This work explores some of the constitutive elements in the life and mind of Bengal in the twentieth century. The author addresses some frequently unasked questions about the history of modern Bengal. In what way was twentieth-century Bengal different from 'Renaissance' Bengal of the late-nineteenth century? How was a regional identity consciousness redefined? Did the lineaments of politics in Bengal differ from the pattern in the rest of India? What social experiences drove the Muslim community's identity perception? How did Bengal cope with such crises as the impact of World War II, the famine of 1943 and the communal clashes that climaxed with the Calcutta riots of 1946? The author has chosen a significant period in the history of the region and draws on a wealth of sources archival and published documents, mainstream dailies, a host of rare Bengali magazines, memoirs and the literature of the time to tell his story. Looking closely at the momentous changes taking place in the region's economy, politics and socio-cultural milieu in the historically transformative years 1920-47, this book highlights myriad issues that cast a shadow on the decades that followed, arguably till our times.

Historical Abstracts

Modern history abstracts, 1450-1914

Author: N.A

Publisher: N.A

ISBN: N.A

Category: History, Modern

Page: N.A

View: 9752

Suspect Relations

Sex, Race, and Resistance in Colonial North Carolina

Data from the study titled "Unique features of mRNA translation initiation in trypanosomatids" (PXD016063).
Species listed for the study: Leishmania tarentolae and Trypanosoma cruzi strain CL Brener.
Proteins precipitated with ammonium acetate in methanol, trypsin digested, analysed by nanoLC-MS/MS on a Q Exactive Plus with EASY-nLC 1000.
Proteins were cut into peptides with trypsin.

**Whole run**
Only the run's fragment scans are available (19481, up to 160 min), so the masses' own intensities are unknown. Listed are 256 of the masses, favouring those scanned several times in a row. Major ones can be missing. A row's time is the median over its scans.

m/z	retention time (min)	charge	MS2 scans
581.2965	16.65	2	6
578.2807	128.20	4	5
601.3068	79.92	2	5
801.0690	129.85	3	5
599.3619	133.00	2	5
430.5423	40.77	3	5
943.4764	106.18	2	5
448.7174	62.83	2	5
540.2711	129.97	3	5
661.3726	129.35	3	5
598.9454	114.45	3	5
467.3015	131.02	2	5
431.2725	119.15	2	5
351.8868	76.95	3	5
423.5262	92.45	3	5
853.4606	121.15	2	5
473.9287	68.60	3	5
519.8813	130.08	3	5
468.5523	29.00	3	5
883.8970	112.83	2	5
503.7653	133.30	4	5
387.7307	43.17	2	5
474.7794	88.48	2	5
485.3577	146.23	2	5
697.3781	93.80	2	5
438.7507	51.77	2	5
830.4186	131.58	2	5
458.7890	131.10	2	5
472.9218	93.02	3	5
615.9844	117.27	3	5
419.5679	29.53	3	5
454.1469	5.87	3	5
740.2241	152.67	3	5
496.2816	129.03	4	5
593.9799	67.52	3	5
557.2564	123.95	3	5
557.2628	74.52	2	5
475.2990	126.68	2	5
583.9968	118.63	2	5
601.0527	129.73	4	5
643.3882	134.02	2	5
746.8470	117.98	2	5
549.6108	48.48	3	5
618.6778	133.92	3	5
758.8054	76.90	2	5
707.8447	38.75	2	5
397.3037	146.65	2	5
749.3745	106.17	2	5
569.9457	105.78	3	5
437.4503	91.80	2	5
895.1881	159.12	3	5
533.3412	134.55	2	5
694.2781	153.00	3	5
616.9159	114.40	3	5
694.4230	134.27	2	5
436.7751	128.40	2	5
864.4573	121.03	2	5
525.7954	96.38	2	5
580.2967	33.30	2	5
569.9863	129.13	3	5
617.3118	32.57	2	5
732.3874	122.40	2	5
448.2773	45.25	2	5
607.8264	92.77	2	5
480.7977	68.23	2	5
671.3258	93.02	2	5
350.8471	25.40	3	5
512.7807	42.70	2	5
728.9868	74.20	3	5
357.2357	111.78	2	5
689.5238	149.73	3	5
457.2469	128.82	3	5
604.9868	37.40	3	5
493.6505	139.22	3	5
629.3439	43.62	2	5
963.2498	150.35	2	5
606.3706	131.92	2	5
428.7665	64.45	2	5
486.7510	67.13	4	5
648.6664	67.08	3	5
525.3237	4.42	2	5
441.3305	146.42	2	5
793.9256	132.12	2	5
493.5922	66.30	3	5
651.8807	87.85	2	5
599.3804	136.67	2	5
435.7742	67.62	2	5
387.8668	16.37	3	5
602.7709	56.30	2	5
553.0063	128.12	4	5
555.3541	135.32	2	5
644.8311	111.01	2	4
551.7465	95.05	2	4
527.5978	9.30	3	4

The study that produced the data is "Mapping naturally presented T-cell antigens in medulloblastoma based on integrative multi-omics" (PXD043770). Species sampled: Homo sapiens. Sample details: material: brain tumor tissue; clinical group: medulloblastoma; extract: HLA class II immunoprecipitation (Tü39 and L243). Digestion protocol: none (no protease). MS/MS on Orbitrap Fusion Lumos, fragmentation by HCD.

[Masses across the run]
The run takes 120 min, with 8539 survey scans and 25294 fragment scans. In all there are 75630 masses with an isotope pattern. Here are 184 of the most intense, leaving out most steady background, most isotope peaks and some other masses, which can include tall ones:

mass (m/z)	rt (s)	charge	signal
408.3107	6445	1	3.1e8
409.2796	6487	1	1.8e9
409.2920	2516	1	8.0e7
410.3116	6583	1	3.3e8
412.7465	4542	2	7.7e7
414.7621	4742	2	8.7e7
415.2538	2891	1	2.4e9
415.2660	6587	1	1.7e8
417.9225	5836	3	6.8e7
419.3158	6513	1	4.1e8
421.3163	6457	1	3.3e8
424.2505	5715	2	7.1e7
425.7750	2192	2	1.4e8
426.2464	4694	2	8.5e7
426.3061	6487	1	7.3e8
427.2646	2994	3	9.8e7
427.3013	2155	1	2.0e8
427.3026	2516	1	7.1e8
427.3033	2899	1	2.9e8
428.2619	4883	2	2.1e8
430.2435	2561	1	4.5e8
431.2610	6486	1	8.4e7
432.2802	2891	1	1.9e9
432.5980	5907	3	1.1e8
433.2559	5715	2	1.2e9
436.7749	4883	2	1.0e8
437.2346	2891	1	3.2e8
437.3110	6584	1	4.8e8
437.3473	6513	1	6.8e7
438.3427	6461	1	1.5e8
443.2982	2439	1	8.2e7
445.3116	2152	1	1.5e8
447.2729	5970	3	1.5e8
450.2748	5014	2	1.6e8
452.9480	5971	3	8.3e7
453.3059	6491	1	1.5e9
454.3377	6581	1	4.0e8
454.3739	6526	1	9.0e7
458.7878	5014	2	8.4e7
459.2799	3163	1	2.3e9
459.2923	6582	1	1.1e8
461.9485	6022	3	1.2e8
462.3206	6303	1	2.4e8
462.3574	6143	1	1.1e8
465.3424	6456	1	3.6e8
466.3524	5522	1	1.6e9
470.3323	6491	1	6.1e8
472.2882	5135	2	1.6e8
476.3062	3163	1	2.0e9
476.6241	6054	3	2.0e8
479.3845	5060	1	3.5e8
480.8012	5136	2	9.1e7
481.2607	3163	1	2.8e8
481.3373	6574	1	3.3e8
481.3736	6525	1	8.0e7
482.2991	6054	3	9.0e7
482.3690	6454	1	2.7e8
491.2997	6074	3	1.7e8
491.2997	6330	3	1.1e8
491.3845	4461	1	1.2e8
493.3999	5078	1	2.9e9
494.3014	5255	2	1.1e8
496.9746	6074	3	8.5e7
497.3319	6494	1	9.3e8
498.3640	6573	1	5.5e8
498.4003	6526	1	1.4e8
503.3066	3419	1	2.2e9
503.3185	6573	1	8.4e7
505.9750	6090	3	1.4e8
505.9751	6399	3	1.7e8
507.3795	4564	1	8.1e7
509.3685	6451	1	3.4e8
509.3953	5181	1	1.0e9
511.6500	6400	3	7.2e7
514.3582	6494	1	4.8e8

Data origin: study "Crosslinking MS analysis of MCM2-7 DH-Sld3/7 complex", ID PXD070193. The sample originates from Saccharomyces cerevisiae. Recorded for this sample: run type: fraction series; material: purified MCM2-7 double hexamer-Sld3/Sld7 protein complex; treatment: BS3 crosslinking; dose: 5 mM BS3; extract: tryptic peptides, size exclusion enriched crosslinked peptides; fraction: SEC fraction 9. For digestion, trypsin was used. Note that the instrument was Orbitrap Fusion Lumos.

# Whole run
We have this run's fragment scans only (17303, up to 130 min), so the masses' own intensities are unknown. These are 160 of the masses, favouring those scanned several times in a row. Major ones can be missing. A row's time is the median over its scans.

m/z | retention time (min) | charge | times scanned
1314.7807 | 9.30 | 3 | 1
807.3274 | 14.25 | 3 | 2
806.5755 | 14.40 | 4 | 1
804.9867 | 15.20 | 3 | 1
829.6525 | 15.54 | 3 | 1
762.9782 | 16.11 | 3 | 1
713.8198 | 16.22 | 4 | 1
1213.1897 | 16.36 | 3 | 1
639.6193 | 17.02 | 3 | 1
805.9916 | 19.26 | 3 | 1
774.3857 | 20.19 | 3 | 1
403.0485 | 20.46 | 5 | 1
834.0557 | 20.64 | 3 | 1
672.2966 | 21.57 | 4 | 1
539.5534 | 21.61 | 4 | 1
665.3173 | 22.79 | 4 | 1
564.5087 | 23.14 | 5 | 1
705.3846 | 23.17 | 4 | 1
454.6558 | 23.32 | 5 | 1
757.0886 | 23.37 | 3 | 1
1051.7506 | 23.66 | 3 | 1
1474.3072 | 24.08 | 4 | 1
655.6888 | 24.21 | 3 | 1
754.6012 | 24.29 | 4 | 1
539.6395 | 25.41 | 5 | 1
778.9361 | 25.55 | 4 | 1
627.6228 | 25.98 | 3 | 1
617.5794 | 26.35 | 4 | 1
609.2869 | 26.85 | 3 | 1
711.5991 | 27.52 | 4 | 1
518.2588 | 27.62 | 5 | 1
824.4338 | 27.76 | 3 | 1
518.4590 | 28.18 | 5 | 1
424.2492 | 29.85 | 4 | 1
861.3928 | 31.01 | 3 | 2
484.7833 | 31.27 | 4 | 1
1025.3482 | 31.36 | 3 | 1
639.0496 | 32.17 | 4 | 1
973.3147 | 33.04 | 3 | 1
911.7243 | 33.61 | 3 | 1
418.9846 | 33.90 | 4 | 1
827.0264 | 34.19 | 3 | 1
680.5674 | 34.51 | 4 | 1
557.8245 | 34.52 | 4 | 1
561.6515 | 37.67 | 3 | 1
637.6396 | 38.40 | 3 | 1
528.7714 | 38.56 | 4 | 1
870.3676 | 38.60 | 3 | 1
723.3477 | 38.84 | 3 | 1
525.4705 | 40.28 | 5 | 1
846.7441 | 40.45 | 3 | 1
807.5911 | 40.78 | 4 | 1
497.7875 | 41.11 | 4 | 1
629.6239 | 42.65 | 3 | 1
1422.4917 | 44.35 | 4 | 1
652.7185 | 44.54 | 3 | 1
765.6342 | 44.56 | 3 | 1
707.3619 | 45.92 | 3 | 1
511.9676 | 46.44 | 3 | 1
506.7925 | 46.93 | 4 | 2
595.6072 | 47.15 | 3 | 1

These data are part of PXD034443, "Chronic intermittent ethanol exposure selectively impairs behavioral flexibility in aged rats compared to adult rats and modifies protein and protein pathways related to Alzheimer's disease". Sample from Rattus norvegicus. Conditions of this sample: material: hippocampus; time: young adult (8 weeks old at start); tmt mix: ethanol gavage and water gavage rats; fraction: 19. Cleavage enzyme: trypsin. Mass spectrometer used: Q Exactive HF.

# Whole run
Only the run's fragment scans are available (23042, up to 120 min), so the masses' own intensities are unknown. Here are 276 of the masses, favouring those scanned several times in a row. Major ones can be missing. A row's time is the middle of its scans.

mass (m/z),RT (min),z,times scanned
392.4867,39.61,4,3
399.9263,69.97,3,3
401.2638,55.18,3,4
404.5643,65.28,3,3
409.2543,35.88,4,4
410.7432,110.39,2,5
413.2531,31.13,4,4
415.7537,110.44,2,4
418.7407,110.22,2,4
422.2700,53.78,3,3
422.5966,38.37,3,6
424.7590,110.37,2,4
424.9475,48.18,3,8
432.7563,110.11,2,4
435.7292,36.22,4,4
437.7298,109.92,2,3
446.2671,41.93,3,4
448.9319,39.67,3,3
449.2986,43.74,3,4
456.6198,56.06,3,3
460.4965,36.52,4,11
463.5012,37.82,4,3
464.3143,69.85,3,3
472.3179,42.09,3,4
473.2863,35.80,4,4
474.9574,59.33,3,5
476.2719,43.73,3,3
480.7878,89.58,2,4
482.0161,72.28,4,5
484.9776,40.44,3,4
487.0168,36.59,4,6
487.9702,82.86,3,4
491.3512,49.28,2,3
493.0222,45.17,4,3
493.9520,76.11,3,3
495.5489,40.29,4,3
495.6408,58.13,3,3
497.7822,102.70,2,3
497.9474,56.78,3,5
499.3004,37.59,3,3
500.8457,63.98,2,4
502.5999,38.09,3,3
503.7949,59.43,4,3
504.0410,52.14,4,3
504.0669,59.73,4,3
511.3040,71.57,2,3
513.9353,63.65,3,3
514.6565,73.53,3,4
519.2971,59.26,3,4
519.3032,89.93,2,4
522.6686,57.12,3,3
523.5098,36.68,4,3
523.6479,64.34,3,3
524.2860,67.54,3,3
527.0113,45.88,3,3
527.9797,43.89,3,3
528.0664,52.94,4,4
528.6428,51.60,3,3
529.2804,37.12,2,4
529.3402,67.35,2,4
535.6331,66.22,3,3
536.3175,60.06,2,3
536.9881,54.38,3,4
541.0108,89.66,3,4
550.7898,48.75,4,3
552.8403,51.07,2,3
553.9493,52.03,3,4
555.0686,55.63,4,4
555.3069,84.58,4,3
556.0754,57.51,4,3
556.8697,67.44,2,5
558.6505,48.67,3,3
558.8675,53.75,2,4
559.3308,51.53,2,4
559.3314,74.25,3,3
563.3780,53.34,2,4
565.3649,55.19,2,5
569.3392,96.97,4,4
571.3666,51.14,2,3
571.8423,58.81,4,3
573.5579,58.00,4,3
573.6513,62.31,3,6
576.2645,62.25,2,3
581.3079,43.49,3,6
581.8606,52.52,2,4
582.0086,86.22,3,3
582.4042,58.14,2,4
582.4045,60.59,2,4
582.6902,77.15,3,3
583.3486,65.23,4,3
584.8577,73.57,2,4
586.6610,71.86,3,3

Author: Kirsten Fischer

Publisher: Cornell University Press

ISBN: 9780801438226

Category: History

Page: 265

View: 8194

Over the course of the eighteenth century, race came to seem as corporeal as sex. Kirsten Fischer has mined unpublished court records and travel literature from colonial North Carolina to reveal how early notions of racial difference were shaped by illicit sexual relationships and the sanctions imposed on those who conducted them. Fischer shows how the personal—and yet often very public—sexual lives of Native American, African American, and European American women and men contributed to the new racial order in this developing slave society. Liaisons between European men and native women, among white and black servants, and between servants and masters, as well as sexual slander among whites and acts of sexualized violence against slaves, were debated, denied, and recorded in the courtrooms of colonial North Carolina. Indentured servants, slaves, Cherokee and Catawba women, and other members of less privileged groups sometimes resisted colonial norms, making sexual choices that irritated neighbors, juries, and magistrates and resulted in legal penalties and other acts of retribution. The sexual practices of ordinary people vividly bring to light the little-known but significant ways in which notions of racial difference were alternately contested and affirmed before the American Revolution.Fischer makes an innovative contribution to the history of race, class, and gender in early America by uncovering a detailed record of illicit sexual exchanges in colonial North Carolina and showing how acts of resistance to sexual rules complicated ideas about inherent racial difference.